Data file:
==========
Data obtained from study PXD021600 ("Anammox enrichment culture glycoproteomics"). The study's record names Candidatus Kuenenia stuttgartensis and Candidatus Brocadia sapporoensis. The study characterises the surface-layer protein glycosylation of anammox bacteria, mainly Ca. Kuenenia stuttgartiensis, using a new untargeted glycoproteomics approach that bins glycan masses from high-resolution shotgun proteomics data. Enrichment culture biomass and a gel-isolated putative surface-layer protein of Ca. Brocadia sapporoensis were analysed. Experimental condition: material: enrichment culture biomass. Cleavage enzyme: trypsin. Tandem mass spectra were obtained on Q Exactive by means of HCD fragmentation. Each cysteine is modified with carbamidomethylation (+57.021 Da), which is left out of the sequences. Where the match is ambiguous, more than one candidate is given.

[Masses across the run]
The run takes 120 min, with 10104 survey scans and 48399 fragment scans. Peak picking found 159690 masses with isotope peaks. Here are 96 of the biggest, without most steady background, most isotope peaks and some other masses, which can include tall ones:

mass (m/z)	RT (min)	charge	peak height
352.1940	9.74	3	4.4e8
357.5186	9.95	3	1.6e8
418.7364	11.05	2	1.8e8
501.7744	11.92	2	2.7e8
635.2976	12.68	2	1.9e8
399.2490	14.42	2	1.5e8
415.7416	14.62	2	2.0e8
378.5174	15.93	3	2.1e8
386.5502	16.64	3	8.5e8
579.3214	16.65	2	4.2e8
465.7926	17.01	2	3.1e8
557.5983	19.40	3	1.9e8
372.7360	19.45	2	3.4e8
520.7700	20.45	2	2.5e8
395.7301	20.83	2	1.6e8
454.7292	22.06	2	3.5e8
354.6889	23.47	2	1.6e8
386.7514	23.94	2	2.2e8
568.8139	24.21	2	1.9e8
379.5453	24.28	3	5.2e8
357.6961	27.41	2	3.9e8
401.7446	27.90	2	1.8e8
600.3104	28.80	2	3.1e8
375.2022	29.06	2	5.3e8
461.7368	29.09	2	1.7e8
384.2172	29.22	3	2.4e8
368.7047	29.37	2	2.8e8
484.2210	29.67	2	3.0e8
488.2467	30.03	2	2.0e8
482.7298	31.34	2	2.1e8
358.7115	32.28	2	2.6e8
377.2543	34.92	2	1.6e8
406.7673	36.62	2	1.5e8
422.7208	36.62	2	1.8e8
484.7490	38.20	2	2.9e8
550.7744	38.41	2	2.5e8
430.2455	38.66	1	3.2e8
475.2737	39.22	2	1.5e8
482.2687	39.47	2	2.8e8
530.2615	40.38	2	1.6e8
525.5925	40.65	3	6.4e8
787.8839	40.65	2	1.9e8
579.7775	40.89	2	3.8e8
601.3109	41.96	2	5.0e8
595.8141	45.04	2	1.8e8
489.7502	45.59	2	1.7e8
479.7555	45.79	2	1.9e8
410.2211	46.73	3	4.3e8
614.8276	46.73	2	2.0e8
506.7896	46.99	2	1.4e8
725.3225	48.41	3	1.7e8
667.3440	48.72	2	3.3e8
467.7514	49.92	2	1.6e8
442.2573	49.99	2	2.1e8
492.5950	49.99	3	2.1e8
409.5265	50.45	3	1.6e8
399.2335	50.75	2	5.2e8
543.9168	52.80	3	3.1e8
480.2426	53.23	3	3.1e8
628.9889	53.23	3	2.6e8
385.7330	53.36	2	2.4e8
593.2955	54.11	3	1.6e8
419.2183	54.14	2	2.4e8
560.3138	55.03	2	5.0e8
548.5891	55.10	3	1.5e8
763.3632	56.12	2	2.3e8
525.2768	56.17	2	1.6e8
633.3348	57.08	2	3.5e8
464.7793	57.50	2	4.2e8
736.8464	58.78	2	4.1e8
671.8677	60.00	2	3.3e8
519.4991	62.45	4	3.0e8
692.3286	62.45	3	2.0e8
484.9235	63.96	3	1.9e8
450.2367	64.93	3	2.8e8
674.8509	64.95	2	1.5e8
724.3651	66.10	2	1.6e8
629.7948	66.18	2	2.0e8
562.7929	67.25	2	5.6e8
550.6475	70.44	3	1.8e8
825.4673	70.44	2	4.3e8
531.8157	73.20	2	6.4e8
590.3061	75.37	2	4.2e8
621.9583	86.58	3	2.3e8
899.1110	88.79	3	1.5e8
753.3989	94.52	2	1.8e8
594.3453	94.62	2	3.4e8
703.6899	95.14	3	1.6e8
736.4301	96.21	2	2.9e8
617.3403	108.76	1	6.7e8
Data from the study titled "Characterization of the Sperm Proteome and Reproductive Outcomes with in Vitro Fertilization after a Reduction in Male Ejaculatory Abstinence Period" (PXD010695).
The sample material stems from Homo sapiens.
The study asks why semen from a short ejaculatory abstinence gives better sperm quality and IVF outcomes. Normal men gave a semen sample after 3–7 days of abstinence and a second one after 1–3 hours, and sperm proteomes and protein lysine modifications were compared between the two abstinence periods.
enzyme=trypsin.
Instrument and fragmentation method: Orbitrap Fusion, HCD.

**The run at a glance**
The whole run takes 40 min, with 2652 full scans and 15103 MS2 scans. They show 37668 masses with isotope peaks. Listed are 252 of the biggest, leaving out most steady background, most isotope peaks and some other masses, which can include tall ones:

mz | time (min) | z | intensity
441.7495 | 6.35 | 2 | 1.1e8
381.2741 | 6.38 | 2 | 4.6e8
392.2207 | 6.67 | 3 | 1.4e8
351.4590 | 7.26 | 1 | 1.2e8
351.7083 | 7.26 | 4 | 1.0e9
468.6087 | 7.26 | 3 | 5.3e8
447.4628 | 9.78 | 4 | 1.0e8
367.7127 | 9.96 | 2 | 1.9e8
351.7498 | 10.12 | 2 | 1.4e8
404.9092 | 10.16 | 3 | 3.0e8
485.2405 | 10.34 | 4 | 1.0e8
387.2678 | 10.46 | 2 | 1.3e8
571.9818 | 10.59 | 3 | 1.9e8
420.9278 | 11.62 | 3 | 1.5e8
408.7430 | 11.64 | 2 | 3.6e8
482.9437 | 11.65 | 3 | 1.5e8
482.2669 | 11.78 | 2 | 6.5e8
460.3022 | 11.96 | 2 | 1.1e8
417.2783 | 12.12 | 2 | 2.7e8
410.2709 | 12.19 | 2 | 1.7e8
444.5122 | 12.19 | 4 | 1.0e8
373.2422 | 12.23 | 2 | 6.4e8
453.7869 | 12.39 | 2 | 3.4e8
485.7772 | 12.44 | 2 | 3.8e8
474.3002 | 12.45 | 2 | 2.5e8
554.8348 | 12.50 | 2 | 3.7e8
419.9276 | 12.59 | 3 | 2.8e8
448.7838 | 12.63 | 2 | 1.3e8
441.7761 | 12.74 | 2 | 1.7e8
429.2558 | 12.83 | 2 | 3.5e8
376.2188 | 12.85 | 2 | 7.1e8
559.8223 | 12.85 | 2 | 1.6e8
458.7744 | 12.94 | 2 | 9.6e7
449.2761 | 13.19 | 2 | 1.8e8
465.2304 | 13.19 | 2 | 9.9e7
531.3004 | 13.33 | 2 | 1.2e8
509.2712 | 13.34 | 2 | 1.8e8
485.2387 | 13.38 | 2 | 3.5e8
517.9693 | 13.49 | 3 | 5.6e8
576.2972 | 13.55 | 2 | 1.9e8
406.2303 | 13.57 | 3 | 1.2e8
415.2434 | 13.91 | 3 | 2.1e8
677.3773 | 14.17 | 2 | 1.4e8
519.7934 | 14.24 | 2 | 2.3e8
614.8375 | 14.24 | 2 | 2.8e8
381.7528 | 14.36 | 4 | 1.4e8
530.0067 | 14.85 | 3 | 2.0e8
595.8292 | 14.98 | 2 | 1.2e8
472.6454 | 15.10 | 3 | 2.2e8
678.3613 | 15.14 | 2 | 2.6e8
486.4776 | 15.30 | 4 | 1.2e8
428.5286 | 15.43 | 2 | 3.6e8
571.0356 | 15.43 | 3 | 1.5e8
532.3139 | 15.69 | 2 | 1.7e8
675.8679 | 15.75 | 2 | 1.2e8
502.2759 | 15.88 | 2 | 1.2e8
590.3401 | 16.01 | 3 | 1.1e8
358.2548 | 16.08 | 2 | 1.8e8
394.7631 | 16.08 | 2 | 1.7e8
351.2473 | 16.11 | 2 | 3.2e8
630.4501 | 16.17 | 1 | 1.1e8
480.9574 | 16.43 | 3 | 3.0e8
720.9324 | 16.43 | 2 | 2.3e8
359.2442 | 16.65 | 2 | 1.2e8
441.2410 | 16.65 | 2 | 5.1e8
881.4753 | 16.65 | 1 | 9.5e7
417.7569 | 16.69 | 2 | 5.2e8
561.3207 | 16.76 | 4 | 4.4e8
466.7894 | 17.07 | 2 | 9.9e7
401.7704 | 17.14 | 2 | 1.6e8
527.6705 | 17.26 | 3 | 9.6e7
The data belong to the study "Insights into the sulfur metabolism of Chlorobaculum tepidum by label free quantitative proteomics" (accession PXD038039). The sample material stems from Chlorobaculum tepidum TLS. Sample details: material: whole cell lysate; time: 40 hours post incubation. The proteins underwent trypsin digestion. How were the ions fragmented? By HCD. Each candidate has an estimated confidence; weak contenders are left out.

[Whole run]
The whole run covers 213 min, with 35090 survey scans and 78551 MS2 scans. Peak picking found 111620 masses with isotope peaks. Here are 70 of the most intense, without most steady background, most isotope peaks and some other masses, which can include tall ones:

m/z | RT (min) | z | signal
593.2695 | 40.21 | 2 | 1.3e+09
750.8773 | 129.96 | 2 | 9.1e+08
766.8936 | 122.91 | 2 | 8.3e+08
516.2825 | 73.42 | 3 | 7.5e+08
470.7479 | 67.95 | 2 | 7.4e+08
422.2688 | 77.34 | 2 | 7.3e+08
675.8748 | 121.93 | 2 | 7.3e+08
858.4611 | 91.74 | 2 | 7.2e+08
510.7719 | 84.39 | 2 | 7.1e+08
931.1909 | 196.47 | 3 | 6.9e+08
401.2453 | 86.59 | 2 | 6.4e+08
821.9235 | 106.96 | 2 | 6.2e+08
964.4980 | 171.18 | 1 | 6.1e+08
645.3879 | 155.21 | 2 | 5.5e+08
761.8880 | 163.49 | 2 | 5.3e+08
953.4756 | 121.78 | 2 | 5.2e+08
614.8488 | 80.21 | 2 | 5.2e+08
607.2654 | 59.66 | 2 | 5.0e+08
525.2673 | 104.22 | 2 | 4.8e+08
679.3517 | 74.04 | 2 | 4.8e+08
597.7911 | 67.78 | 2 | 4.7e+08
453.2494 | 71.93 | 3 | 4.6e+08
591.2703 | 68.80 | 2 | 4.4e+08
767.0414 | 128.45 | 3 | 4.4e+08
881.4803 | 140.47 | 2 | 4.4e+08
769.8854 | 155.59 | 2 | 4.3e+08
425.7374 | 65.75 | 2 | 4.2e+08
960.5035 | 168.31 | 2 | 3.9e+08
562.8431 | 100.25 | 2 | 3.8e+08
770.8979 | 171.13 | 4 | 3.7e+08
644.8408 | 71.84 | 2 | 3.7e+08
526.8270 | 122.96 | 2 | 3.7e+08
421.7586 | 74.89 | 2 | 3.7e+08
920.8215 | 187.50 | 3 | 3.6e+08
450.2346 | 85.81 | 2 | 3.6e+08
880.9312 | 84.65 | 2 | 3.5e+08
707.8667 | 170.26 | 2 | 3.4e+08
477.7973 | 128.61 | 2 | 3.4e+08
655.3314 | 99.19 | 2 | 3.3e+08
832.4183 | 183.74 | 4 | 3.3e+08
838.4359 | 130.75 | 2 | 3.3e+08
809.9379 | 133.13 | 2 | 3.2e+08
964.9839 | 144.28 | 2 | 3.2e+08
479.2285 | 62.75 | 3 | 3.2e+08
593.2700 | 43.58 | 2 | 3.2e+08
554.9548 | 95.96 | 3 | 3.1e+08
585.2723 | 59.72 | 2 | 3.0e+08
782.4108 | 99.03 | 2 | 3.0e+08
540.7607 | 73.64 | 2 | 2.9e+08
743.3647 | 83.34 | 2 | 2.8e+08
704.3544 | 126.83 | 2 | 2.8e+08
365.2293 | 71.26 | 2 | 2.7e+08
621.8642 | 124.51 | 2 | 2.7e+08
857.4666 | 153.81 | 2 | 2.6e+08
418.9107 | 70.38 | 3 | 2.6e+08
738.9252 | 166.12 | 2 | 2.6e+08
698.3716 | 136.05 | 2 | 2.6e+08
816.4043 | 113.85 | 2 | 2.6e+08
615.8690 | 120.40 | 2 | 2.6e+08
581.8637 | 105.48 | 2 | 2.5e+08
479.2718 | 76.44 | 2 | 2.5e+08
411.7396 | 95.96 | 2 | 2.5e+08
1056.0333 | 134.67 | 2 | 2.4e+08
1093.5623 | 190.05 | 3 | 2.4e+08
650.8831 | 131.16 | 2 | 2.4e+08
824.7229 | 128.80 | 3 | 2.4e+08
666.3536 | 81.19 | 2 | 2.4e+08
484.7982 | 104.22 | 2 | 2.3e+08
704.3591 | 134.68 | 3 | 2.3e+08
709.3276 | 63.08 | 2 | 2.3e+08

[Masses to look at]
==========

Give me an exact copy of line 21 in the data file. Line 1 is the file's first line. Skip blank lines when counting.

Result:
354.6889	23.47	2	1.6e8